Interim State Health Officer Paul Mariani on Thursday rescinded an order that could have punished close contacts to positive coronavirus cases with a Class B misdemeanor if they did not stay home for 14 days, just a day after the order was issued on Wednesday.
The order issued on Wednesday was an amended version of a quarantine order issued in April, and both versions had legal consequences of a Class B misdemeanor for failure to comply. That provision had not been applied since the original order was issued, and the order made exceptions for those considered essential workers, according to state officials.
Gov. Doug Burgum during a podcast interview with Rob Port of Say Anything Blog said the quarantine order was about getting up to speed with the U.S. Centers for Disease Control and Prevention guidelines, which recommend 14 days of quarantine for close contacts. He said that state officials didn’t communicate well with the public that the misdemeanor penalty hadn’t been applied.
“We hadn’t used it in terms of this pandemic. It wasn’t a tool we were using and so I would have to just say it didn’t flag for me, personally, that by extending it to match the CDC guidelines that we were going to have a firestorm of reaction that we did. That was a miscalculation on my part,” Burgum said. “I guess I have to take accountability.”
Burgum said officials looked at making the penalty an infraction rather than a misdemeanor, but state law doesn’t allow for the State Health Officer to issue penalties lower than a misdemeanor, and “this is something we should work with the legislature with when they come back.”
Senate Majority Leader Rich Wardner, R-Dickinson, told the Tribune Friday that he and House Majority Leader Chet Pollert, R-Carrington, had asked the governor to rescind the order due to widespread concern from constituents.
Wardner dispelled the notion that he put political pressure on the governor to rescind the order, and emphasized that the request was strictly about the misdemeanor penalty in the order, not the contact tracing or quarantine elements.
“There was no pressure put on. It was a request to the governor’s office, just like anybody else, and it was about the penalty. That’s what caused the problem, not the tracing, and not the other things in there,” Wardner said. ”I know it (the misdemeanor penalty) is in the previous one (order), but when it came up again, people really got concerned.”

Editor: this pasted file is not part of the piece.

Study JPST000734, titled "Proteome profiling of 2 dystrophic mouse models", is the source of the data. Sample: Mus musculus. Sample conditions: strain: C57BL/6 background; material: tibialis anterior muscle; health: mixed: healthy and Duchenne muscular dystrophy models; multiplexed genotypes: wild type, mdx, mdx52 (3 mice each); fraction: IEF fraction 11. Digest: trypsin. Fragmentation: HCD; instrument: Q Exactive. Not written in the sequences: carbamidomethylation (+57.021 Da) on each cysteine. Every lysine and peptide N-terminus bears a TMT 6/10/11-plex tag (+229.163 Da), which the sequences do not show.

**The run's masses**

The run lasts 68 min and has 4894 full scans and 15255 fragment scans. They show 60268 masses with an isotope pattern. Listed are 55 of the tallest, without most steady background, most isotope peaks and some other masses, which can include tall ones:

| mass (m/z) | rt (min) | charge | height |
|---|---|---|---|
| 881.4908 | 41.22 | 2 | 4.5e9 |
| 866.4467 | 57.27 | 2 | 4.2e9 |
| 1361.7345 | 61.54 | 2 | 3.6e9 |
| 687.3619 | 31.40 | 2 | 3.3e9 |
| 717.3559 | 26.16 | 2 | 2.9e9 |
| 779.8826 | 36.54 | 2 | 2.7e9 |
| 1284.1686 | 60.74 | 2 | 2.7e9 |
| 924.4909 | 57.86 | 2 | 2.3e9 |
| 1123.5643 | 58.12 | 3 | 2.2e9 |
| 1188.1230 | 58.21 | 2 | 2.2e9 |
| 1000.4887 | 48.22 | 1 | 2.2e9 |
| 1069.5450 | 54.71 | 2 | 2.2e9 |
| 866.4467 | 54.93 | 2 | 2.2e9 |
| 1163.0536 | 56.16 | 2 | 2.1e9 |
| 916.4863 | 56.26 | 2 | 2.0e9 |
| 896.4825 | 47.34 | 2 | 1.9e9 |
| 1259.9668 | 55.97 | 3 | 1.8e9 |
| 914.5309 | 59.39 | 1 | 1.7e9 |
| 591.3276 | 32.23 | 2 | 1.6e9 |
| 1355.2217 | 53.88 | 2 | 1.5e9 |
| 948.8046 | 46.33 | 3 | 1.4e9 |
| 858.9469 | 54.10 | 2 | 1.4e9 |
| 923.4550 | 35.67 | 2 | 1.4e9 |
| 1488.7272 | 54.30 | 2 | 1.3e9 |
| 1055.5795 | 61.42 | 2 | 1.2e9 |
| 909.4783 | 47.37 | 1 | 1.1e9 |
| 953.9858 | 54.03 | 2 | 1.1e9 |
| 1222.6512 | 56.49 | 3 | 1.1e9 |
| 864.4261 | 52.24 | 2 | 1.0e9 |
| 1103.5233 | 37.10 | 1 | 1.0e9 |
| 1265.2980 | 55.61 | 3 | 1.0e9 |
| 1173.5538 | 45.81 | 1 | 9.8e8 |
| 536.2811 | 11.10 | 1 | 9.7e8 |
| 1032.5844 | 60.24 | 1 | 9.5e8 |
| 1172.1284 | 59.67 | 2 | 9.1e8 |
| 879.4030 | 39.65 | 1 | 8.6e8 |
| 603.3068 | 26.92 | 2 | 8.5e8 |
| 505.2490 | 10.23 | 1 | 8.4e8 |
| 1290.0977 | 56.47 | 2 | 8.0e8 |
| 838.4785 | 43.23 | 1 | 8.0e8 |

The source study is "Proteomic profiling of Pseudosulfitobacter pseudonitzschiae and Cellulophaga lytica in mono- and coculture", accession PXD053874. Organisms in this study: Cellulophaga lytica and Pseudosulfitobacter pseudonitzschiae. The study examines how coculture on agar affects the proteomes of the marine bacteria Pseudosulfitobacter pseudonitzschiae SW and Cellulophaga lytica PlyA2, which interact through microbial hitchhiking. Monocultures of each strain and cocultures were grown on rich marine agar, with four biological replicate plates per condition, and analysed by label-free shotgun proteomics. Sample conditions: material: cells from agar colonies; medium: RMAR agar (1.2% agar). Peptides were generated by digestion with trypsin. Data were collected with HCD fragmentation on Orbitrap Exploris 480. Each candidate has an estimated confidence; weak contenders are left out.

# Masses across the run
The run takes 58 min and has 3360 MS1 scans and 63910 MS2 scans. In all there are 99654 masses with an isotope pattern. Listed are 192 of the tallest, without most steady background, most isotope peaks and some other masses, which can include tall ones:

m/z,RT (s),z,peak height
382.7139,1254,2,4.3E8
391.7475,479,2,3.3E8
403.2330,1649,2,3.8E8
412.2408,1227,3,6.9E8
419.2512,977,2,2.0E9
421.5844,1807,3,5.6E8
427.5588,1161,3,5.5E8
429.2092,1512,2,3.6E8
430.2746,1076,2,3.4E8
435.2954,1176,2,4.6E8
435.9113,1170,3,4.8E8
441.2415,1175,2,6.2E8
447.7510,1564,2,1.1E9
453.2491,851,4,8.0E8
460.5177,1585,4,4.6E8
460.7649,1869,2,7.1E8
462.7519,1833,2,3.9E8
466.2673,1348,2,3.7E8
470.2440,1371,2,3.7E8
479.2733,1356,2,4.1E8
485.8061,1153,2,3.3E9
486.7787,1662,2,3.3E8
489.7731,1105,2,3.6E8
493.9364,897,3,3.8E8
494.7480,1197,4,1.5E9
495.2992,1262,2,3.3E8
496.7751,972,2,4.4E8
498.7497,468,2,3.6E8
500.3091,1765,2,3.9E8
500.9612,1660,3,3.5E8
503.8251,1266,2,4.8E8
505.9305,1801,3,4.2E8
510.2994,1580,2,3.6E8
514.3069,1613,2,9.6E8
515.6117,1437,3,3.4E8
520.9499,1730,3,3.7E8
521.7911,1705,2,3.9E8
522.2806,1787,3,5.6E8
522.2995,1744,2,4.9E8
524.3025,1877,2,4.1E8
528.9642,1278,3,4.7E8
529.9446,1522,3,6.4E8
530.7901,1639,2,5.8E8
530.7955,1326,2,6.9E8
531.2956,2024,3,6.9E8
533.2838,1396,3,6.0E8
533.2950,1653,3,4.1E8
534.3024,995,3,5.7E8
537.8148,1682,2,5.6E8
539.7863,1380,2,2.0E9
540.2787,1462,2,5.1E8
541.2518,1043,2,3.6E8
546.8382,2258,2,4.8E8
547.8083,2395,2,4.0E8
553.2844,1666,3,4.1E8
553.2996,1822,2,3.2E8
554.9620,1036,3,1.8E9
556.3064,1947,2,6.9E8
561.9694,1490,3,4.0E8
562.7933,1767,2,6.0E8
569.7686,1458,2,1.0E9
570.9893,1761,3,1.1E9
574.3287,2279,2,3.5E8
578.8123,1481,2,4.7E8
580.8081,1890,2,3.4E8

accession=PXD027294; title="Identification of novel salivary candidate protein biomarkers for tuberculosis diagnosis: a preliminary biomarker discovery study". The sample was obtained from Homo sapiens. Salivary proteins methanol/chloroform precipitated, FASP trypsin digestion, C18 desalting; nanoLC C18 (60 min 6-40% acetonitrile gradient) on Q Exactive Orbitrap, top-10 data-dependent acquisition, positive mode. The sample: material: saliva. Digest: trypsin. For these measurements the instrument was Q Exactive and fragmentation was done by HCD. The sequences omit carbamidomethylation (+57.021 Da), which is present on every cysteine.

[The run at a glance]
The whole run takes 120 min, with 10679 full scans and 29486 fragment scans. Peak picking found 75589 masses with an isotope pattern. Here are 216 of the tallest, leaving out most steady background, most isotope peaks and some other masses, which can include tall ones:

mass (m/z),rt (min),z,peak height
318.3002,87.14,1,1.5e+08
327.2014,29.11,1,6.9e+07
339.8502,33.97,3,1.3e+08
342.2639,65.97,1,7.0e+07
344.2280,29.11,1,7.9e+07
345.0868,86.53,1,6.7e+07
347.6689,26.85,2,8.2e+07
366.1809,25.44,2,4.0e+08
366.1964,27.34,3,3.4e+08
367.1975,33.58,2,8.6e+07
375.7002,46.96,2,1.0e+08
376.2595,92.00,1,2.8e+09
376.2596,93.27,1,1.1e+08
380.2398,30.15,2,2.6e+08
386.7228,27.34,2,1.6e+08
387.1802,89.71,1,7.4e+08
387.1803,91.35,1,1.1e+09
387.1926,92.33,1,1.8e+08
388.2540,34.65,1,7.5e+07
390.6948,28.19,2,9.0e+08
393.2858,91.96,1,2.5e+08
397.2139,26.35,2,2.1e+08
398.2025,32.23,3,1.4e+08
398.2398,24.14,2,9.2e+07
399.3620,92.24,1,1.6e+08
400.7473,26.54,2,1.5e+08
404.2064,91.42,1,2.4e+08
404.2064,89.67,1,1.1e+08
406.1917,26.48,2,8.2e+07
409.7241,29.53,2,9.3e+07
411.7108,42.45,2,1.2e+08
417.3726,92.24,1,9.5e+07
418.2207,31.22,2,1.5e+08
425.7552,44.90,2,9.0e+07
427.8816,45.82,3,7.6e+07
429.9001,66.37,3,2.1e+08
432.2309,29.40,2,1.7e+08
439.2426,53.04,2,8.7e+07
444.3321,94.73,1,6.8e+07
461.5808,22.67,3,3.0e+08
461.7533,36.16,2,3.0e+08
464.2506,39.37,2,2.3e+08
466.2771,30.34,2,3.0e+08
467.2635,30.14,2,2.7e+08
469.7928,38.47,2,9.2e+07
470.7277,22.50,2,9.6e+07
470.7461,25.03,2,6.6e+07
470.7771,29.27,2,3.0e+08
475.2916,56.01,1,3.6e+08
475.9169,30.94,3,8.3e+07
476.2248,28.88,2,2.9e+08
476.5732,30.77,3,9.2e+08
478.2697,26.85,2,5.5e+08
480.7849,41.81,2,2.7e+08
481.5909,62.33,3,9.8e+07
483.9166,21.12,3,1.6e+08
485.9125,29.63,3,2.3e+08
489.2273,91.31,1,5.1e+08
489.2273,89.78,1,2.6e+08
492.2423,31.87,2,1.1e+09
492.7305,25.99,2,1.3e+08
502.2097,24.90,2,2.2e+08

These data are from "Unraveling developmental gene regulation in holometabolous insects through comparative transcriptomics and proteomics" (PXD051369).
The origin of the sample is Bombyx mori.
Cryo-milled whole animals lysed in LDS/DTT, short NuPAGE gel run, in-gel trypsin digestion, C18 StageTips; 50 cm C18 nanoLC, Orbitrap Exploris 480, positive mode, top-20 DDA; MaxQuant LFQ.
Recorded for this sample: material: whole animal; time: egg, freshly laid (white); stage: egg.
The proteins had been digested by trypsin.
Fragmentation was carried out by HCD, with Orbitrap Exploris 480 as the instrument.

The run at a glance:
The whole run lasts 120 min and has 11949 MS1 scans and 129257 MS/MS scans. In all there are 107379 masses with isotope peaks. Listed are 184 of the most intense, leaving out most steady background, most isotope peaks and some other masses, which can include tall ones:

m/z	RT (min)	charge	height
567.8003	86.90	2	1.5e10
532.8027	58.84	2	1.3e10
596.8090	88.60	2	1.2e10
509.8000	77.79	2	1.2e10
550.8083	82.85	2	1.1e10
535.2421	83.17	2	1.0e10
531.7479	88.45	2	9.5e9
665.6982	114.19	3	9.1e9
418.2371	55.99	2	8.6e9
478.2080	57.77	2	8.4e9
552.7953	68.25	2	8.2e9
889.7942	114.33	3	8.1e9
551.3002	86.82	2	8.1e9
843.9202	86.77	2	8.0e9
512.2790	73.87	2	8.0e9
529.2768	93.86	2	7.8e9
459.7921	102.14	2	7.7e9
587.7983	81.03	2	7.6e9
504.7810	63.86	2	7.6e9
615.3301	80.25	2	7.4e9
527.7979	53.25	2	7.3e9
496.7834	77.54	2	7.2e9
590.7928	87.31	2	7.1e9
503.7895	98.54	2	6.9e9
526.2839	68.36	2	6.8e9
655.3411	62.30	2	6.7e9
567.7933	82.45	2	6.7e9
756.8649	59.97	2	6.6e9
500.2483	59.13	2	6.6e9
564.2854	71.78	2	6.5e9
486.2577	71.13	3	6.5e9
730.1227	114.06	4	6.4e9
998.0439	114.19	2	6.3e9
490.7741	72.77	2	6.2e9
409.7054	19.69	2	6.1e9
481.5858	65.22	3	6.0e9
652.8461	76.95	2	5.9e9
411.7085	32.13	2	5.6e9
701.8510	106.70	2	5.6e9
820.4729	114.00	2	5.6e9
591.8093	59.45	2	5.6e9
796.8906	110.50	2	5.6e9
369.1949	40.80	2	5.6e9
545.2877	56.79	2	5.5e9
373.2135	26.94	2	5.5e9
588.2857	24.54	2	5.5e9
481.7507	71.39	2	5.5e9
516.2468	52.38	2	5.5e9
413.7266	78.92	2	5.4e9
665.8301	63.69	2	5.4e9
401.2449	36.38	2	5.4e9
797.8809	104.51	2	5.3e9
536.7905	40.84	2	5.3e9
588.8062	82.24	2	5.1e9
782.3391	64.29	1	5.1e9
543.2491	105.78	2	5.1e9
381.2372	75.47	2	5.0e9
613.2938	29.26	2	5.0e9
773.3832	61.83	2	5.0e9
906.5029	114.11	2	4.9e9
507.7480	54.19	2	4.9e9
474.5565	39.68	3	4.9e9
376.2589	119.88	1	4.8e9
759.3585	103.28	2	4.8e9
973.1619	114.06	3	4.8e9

Democratic-NPL gubernatorial candidate Shelley Lenz said Burgum folded due to political pressure from Republican legislators.
"Partisan politics and pressure have no place when North Dakotans lives are at risk," Lenz said in a statement.
However, during an interview Friday she said she didn’t think the penalty for disobeying the order should have been a misdemeanor.
Lenz, a veterinarian in western North Dakota, said the sudden order was “really disruptive” to her business, forcing her to quickly rearrange its schedule.
“He just didn’t think about the implications,” Lenz said. “He is barking out orders without a strategy.”
Burgum has emphasized personal responsibility, community collaboration and a “light touch” of government as a way of addressing the spread of COVID-19 in North Dakota.
Custer Health Administrator Erin Ourada didn’t believe that rescinding the order would help the community buy in to complying with contact tracers, as people are already hiding who their close contacts were from tracers.
“It is unfortunate that it was rescinded because I think it would’ve helped in the long run. But we will see," Ourada said.
Reach Bilal Suleiman at 701-250-8261 or Bilal.Suleiman@bismarcktribune.com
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